The official casualty lists issued last week-end contained the annoucnement that Second-Lieutenant J B Green is reported missing. Lieut Green is a son of Mr John Green of Macclesfield, and was serving with a battalion of the Manchester Regiment.



In an appreciative notice of the death of Captain Arthur Brooks Close-Brooks, M.C., Manchester Regt, who died on January 20th from wounds received in action… The Field states that he belonged to one of the most famous Cambridge rowing families, and adds: The brothers Close provided the only example of three brothers rowing for the same University, John B Close representing Cambridge in 1871 and 1872; James B in 1872, 1873 and 1874; and William B in 1875, 1876 and 1877. During this period Cambridge lost only one race. Captain A B Close-Brooks did not do much rowing until he went up to Trinity. In 1904 he stroked First Trinity second eight in the May races and the Thames Cup at Henley. He had vastly improved his oarsmanship by 1906, when he rowed bow in the First Trinity boat in the May races…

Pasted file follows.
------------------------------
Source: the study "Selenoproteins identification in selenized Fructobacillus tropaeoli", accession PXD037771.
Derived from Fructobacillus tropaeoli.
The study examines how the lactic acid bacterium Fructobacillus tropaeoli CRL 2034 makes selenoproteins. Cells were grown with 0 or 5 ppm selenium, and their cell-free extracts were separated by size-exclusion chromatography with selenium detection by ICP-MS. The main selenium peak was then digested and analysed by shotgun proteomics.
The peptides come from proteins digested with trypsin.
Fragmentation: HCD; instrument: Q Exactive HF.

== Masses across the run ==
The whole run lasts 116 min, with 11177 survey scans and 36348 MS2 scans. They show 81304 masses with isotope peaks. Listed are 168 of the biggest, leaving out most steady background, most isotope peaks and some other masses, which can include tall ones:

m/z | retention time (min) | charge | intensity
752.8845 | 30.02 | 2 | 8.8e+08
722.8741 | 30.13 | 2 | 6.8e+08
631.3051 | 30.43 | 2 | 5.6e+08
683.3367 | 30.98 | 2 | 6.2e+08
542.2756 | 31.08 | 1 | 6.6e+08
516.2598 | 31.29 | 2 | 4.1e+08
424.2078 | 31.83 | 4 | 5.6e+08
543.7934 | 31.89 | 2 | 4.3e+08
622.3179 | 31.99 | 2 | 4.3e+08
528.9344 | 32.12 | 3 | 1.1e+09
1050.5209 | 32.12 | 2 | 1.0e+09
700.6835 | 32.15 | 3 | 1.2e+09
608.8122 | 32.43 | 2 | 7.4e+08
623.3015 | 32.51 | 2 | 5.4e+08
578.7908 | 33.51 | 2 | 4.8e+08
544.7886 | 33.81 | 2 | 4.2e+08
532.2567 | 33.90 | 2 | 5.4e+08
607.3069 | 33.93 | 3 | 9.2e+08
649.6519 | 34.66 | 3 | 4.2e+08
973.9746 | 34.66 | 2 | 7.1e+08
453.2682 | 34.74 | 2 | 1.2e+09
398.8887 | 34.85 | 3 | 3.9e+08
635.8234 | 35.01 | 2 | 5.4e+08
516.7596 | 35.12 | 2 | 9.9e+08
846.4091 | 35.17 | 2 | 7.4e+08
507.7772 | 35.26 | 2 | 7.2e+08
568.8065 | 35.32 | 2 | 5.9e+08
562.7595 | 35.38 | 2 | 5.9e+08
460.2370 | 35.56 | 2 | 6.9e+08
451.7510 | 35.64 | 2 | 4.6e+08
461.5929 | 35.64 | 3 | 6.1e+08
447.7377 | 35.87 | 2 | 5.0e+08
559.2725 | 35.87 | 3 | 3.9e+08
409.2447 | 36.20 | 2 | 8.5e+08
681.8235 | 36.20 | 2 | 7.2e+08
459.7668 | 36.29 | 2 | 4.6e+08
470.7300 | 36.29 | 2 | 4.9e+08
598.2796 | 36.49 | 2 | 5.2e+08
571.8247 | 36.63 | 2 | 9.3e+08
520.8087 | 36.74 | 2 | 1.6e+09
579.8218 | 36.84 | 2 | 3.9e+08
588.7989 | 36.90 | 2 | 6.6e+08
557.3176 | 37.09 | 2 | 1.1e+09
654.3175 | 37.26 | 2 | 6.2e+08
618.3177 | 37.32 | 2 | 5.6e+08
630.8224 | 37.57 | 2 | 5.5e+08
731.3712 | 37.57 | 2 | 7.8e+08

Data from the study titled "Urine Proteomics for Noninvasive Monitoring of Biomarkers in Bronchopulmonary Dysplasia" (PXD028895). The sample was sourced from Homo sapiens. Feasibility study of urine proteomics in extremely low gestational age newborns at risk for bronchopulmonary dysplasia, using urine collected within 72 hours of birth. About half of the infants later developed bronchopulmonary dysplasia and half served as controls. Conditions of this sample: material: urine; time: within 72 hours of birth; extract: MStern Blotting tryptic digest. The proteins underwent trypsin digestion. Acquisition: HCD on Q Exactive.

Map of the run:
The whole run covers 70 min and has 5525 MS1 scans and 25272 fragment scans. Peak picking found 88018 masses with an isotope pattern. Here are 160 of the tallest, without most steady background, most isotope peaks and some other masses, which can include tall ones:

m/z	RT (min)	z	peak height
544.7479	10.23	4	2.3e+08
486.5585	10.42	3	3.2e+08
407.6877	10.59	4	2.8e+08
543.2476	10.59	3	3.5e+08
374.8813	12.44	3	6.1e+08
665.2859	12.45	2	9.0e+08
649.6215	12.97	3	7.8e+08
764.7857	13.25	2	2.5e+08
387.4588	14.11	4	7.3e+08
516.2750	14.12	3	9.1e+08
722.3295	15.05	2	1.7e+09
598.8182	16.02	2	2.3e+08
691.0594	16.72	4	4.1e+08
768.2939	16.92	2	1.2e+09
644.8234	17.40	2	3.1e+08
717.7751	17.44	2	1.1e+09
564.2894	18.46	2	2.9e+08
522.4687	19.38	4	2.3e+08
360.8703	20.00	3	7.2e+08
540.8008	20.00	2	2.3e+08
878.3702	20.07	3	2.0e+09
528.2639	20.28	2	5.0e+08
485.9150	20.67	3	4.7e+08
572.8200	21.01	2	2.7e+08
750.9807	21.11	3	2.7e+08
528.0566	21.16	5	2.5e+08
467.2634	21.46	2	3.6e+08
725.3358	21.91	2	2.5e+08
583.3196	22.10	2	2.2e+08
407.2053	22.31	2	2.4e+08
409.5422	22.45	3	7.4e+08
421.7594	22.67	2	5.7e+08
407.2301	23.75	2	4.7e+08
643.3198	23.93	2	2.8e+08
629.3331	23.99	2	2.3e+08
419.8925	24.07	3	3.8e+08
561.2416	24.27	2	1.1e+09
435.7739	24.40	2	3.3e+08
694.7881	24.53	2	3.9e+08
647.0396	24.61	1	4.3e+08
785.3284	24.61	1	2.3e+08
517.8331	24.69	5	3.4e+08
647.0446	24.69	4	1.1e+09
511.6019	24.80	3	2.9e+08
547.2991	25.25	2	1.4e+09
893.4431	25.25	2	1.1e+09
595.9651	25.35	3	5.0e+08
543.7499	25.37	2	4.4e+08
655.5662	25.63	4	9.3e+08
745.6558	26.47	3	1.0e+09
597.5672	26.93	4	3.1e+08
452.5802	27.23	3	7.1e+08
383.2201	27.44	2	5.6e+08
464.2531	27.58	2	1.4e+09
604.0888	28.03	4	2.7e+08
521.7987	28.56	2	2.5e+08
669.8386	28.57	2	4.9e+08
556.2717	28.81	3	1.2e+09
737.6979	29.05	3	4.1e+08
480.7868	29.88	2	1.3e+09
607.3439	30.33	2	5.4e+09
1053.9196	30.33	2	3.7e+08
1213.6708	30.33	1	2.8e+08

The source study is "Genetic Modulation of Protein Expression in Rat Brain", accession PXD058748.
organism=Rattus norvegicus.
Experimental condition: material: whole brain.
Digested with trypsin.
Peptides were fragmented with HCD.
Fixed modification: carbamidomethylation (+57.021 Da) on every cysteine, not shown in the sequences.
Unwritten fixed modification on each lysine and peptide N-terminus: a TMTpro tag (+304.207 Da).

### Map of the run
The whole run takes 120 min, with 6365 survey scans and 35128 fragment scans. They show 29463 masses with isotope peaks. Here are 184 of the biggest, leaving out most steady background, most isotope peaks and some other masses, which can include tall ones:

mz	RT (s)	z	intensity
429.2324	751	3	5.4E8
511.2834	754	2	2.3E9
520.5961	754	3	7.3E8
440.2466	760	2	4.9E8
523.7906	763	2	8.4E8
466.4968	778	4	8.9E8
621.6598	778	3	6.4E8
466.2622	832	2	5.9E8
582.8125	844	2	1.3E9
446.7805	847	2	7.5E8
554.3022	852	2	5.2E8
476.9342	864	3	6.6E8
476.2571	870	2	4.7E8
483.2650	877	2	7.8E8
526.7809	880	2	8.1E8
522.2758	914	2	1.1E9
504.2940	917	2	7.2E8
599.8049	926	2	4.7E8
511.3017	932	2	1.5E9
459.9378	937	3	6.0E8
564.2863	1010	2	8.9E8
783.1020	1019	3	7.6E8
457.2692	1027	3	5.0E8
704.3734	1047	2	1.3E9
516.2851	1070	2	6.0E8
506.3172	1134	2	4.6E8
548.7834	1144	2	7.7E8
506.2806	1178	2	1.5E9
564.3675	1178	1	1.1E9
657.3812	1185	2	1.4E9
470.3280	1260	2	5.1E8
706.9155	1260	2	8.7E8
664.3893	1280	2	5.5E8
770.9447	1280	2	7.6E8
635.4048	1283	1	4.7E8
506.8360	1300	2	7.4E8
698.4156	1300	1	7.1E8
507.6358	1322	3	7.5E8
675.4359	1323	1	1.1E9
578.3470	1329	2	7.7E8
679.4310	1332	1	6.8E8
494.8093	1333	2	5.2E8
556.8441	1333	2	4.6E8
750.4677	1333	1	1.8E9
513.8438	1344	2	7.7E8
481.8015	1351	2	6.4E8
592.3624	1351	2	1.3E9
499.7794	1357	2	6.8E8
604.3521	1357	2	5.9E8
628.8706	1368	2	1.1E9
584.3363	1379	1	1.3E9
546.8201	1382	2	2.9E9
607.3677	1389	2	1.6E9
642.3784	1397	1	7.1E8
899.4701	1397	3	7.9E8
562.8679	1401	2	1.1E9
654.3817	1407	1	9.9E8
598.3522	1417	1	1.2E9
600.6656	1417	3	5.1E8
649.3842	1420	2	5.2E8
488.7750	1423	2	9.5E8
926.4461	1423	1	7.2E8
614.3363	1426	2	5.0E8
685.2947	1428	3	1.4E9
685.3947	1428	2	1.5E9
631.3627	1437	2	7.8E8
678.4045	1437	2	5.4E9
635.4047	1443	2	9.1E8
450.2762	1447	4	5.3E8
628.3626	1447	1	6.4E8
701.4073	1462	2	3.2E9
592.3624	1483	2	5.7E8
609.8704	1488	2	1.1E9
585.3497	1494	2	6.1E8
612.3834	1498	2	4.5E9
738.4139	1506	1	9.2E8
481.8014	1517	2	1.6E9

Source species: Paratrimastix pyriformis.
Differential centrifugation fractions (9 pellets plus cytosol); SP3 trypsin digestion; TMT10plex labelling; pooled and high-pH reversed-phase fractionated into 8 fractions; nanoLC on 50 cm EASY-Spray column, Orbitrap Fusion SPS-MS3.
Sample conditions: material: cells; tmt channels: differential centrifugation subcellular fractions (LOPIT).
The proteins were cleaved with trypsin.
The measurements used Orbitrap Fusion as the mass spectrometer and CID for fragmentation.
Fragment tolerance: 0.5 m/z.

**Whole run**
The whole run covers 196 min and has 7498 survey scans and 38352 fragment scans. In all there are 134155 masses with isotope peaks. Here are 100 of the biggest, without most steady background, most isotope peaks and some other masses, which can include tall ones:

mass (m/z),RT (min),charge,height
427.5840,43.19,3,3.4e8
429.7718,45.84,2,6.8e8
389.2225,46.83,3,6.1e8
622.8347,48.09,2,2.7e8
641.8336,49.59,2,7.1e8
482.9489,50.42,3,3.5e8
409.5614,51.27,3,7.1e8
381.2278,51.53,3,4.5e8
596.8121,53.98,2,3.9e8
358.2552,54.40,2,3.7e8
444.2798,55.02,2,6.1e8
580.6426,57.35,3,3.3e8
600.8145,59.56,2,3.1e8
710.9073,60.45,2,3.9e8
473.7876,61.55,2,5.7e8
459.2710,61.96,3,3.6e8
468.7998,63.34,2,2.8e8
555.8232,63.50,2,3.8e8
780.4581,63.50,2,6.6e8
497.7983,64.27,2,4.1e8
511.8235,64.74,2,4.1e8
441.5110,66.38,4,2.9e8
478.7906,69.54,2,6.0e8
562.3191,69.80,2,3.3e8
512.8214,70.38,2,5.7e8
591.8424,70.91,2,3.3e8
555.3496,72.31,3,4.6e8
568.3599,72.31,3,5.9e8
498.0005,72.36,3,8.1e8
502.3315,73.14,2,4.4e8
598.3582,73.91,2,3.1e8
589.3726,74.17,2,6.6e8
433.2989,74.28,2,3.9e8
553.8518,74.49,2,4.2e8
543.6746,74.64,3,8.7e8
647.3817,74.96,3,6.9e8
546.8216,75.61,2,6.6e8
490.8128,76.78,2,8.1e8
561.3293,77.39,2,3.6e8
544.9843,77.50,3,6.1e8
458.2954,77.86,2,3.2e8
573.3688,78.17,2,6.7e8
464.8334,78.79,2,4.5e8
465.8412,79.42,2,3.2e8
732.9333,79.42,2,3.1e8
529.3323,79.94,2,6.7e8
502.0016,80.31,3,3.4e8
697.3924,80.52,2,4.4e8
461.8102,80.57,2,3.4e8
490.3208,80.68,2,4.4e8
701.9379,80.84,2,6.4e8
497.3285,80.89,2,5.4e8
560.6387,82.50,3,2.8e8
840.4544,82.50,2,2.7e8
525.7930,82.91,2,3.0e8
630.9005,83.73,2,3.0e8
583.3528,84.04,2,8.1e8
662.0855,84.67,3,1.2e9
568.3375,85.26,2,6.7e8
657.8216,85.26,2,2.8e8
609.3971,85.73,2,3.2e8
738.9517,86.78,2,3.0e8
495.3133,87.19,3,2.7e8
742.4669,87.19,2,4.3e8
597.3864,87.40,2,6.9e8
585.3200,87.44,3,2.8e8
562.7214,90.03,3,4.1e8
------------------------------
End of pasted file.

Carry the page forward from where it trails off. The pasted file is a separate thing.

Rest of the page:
Mr F W Holloway, corn and seed merchant, Stanley Street, Macclesfield, has received an interesting letter from his son, Corporal Harold Holloway, Royal Engineers, who is serving with the Salonika forces: …A heavy mist has been hanging around… it does not affect me in the least as I am in a new bell tent with a nice fire blazing in a spanking stove made out of an old ten gallon oil-drum, lined inside with clay. Trust the R.E.s to make themselves as comfortable as conditions allow… I had the chance of witnessing a fight in the air this week, and it was a fine sight. Our airman forced his opponent down from a great height with his machine-gun, and he landed about a mile from us… At my new post there is no wiring to be done in the dead of night, with the Bulgars about 100 yards away… There is a fine bath-house close by, with plenty of hot water and cement floors. We… have even got a divisional theatre. The pantomime “Aladin” is running with huge success. The fellows in the RAMC have got the show up, and it holds about 500… I expect to get my leave some time in March.



Sergeant E Heathcote and Private J Whiteley, Cheshire Regt, have been awarded the Military Medal for bravery in the field.




A successful sale of work in aid of the Star and Garter Fund for providing homes for disabled soldiers was held at the Macclesfield Girls’ High School on Wednesday afternoon. The Headmistress (Miss Adams) presided over a large attendance… Miss Adams remarked that… the girls had given up a good deal of time in making the various articles… the articles would be sold at a minimum price for the amount of work put in, and anything which remained unsold would be sent to the local hospitals… A prize was awarded [to] Nellie Scanlon for the best made article…